Both wind and water are potential vectors for diatom dispersal in the MDV. Wind-driven transport has been documented for organic matter and biota in Taylor Valley (Šabacká et al., 2012; Diaz et al., 2018), where the most extreme, and likely most consequential, foehn wind events occur during the austral winters (Nylen et al., 2004). Many MDV diatom genera are considered to be aerophilic (e.g., Luticola, Hantzschia, Humidophila, and Muelleria), and thus adapted to survive the challenges associated with both aeolian transport (Diaz et al., 2018) and the desiccation-rehydration and freeze-thaw cycles associated with life in MDV cyanobacterial mat habitats (McKnight et al., 1999). Streams have also been shown to be an important vector for the movement of organic matter, including diatoms, downstream toward the terminal lakes (Cullis et al., 2014; Kohler et al., 2018). Black mats are probably more easily mobilized than orange mats (e.g., by high wind or high flow events) and appear to be more sensitive to changes in the hydrologic regime (Kohler et al., 2015, 2018; Gooseff et al., 2017). Thus, there is the potential for differences in the dispersal of diatoms among patches of cyanobacterial mats in the MDV landscape to mediate how local (i.e., “alpha-scale” or “patch-scale”) community assembly processes scale to maintain the biodiversity of the diatom metacommunity (i.e., “gamma-scale” or “regional-scale”).
It is to be expected that diatom biodiversity in the MDV will be influenced by physical controls over the hydrologic habitat template (Poff and Ward, 1990), largely because hydrology controls the distribution of the cyanobacterial mats that provide habitat for diatom assemblages. Indeed, the past three decades of research in the MDV provide strong support for this general hypothesis. However, the ways in which an altered landscape translates to a shift in biodiversity can vary dramatically given different metacommunity dynamics (e.g., Sokol et al., 2015, 2017). Thus, if we assume incorrect underlying community assembly mechanisms, our predictions about how future climatic conditions will affect MDV diatom biodiversity will be incorrect. Furthermore, as warming is expected in the coming decades (Shindell and Schmidt, 2004), a mechanistic understanding of the underlying diatom community assembly dynamics will be crucial for interpreting trends in the composition and diversity of these indicator taxa in a non-stationary world (Milly et al., 2008; Fitzpatrick et al., 2018).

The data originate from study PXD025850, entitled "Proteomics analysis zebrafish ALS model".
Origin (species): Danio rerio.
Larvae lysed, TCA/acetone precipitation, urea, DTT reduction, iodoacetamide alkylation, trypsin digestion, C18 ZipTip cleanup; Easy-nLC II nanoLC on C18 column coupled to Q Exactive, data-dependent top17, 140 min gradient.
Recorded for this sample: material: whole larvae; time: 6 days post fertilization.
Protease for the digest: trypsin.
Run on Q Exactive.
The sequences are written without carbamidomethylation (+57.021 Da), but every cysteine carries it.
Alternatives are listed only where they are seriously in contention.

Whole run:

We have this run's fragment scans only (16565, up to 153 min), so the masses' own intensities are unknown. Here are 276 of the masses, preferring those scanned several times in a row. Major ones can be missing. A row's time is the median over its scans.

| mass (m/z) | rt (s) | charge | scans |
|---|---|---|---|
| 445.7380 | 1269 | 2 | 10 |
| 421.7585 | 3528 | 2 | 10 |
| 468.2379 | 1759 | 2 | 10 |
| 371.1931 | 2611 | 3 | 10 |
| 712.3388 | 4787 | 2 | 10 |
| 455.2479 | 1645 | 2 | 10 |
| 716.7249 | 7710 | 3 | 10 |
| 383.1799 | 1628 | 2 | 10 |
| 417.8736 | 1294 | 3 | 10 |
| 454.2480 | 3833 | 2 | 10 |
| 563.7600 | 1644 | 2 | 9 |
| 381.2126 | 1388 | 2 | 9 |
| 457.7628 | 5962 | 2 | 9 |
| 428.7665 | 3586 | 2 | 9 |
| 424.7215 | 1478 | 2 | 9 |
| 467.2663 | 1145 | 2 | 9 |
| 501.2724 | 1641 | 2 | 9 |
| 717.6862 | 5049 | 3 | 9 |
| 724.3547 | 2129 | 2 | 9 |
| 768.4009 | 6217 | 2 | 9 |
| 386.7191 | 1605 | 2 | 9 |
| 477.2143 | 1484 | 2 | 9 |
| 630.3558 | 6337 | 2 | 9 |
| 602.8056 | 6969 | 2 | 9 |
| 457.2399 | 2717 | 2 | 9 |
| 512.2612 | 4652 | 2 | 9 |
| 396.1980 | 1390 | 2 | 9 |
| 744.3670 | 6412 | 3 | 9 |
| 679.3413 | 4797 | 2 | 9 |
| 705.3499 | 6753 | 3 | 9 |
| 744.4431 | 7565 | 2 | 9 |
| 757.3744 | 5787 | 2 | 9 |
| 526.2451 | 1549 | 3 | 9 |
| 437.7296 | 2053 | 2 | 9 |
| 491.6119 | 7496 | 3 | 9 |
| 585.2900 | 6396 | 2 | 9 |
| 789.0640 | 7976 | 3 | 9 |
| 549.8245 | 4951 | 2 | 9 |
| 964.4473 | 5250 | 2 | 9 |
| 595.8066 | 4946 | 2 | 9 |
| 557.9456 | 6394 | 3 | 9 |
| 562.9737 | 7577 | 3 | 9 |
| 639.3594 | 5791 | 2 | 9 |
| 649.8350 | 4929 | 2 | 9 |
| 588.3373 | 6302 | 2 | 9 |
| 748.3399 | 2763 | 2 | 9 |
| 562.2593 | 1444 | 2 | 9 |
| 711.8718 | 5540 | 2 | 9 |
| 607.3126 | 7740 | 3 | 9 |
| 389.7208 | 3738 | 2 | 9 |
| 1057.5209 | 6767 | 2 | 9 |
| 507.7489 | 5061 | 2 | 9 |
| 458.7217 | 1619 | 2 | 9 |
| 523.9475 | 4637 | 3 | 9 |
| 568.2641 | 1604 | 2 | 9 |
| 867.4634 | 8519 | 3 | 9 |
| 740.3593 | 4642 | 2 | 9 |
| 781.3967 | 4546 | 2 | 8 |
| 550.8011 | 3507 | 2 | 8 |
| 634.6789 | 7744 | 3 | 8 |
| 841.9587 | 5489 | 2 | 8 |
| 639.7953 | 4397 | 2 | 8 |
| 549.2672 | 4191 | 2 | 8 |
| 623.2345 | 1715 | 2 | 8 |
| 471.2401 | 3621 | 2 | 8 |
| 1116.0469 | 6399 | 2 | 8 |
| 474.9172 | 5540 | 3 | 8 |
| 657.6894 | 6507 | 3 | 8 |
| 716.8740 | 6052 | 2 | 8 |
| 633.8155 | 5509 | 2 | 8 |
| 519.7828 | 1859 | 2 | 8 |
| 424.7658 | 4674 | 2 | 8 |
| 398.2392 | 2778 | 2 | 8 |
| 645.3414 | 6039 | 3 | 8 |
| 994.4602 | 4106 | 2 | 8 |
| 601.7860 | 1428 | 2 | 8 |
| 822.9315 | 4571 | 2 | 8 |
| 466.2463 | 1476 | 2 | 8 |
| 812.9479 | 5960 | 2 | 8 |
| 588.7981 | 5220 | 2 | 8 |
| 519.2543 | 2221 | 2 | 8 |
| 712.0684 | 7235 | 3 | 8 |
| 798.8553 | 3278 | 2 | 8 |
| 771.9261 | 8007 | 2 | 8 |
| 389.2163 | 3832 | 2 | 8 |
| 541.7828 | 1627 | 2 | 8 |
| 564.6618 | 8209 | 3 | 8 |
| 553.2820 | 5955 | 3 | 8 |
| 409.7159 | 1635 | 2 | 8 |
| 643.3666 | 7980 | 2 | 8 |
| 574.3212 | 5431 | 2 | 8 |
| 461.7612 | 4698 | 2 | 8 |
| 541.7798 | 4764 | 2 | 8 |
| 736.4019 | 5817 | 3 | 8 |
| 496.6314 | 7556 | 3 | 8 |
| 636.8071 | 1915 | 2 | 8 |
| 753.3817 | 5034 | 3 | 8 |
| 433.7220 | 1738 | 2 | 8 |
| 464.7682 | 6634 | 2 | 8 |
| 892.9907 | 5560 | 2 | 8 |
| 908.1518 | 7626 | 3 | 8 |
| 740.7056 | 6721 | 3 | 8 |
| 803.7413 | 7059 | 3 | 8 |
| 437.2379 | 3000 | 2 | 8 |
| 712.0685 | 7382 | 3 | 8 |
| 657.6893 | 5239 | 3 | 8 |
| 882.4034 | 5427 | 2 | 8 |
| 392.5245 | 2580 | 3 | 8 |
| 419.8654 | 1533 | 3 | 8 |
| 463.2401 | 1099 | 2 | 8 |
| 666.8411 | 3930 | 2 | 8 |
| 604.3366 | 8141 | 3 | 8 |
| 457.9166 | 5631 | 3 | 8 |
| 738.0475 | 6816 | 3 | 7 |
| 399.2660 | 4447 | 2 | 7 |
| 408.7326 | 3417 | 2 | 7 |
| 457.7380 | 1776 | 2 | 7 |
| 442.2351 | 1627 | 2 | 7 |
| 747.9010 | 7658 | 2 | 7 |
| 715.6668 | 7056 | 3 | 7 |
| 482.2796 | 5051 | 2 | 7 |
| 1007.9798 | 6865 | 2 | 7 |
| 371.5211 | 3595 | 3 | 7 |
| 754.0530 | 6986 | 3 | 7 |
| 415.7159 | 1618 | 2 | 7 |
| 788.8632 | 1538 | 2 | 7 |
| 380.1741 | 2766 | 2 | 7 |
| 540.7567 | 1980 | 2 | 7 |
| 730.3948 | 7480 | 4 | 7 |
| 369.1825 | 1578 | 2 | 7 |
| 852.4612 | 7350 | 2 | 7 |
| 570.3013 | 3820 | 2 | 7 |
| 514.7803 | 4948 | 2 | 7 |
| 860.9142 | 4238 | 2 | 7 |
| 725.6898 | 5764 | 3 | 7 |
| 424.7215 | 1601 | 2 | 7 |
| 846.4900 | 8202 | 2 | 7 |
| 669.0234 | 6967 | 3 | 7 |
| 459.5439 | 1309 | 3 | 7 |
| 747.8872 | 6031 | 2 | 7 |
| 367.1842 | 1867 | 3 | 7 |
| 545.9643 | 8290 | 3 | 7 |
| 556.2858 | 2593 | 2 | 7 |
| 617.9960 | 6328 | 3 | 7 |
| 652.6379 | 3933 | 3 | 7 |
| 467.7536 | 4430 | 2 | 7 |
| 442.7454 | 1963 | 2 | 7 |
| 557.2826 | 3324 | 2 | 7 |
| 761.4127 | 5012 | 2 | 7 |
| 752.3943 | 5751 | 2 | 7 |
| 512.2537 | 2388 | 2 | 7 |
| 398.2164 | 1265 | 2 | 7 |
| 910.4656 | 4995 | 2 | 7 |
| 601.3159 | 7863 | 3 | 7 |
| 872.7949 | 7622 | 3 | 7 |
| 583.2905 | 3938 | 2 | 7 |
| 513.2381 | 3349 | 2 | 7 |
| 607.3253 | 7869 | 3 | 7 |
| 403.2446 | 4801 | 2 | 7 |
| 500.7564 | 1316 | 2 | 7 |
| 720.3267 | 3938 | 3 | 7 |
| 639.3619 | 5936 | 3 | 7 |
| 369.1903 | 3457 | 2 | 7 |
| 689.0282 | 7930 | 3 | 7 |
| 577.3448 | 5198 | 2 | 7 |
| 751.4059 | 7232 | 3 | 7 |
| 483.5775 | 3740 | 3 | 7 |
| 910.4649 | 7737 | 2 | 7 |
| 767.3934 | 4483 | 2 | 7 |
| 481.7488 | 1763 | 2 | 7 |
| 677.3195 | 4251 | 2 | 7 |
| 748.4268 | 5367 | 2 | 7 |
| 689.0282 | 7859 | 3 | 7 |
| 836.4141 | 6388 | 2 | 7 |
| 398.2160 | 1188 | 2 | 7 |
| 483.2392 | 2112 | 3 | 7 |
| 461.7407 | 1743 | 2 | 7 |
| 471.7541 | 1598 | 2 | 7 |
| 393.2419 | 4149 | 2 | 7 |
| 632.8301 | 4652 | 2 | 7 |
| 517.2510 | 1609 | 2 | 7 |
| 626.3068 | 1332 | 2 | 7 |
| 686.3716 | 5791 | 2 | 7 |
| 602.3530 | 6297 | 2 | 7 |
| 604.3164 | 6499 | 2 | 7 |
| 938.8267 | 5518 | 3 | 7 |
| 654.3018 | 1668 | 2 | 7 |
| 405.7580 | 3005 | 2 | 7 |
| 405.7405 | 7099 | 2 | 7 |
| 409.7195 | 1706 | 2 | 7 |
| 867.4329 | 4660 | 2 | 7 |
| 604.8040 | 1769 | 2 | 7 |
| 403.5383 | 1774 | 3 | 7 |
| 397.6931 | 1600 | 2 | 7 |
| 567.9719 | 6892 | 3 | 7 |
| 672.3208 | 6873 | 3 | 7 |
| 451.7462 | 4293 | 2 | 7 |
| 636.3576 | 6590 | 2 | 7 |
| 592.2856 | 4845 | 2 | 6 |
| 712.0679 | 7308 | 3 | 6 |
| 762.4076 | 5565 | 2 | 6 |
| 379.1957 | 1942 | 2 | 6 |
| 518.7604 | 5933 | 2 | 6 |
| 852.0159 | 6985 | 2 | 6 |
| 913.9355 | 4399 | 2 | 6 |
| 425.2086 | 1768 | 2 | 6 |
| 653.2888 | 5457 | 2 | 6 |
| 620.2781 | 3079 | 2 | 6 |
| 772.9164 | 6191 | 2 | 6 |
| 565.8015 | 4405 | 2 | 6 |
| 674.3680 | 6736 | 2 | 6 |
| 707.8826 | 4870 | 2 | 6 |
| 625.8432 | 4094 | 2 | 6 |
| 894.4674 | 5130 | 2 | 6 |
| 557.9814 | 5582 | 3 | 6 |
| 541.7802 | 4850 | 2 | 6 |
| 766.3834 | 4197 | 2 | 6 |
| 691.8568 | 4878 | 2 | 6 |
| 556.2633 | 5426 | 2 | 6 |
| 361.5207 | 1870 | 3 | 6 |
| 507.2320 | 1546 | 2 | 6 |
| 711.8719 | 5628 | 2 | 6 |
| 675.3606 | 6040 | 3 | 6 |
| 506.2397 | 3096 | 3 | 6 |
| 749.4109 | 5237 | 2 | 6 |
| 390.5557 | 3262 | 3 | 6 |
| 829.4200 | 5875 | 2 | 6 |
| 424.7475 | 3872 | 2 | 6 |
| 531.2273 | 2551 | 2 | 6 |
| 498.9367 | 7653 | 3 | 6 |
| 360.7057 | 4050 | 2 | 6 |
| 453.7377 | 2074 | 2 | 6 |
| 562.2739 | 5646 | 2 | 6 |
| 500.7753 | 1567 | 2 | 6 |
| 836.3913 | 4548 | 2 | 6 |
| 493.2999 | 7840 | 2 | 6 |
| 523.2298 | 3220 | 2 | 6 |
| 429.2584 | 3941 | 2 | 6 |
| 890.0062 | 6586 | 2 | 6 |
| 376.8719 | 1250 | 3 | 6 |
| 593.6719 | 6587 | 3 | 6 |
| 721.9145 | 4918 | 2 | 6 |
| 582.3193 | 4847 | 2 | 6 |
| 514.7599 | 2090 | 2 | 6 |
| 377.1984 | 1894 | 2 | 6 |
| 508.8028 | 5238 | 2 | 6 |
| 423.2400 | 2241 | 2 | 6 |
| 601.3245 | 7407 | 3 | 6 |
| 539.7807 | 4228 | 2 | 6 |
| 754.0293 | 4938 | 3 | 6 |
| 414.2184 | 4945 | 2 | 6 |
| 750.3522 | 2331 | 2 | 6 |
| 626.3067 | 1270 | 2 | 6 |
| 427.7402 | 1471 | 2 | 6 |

Given that cyanobacterial mats provide a patchy mosaic of habitats for the MDV diatom metacommunity, our alternative hypotheses are:
H1: Neutral model (NM) hypothesis: all taxa are functionally equivalent and respond similarly to environmental filters (sensu Hubbell, 2001), but orange and black mats represent patches characterized by different dispersal dynamics (i.e., one habitat type allows for a high colonization success rate for immigrants).
H2: Moderate species sorting (MSS) hypothesis: different mat types represent patches with both different dispersal dynamics and different local environmental filters that moderately affect species sorting.
H3: Strong species sorting (SSS) hypothesis: differences in environmental filters between mat types exert a very strong influence over species sorting, largely overwhelming any spatial patterns that would otherwise emerge from dispersal dynamics.
All three of these hypotheses provide different mechanisms for the maintenance of diatom biodiversity in the MDV, and different processes by which an altered landscape might drive changes in diatom biodiversity in future climate scenarios. H1 provides a mechanism based on NM metacommunity dynamics where the stochastic processes that determine emergent diatom biodiversity patterns are governed by the spatial arrangement of habitable patches in the MDV landscape and the movement of diatoms among these patches (i.e., cyanobacterial mats). Alternatively, H3 provides a deterministic mechanism based on SSS dynamics where environmental filters sort diatom assemblages by functional traits at the patch (i.e., a cyanobacterial mat) scale. Following H3, emergent biodiversity patterns are simply predicted by the relative dominance of different mat types, and thus different types of environmental filters, in the MDV landscape. H2 (MSS) represents a hybrid hypothesis allowing for stochastic dispersal and colonization dynamics (H1) to play out in a non-neutral landscape (H3). Given existing evidence, we expect both species sorting and dispersal dynamics to play roles in organizing the diatom metacommunities residing in cyanobacterial mats in and around MDV streams. Modeling provides an opportunity to characterize what those stochastic (dispersal) and deterministic (species sorting) dynamics might look like.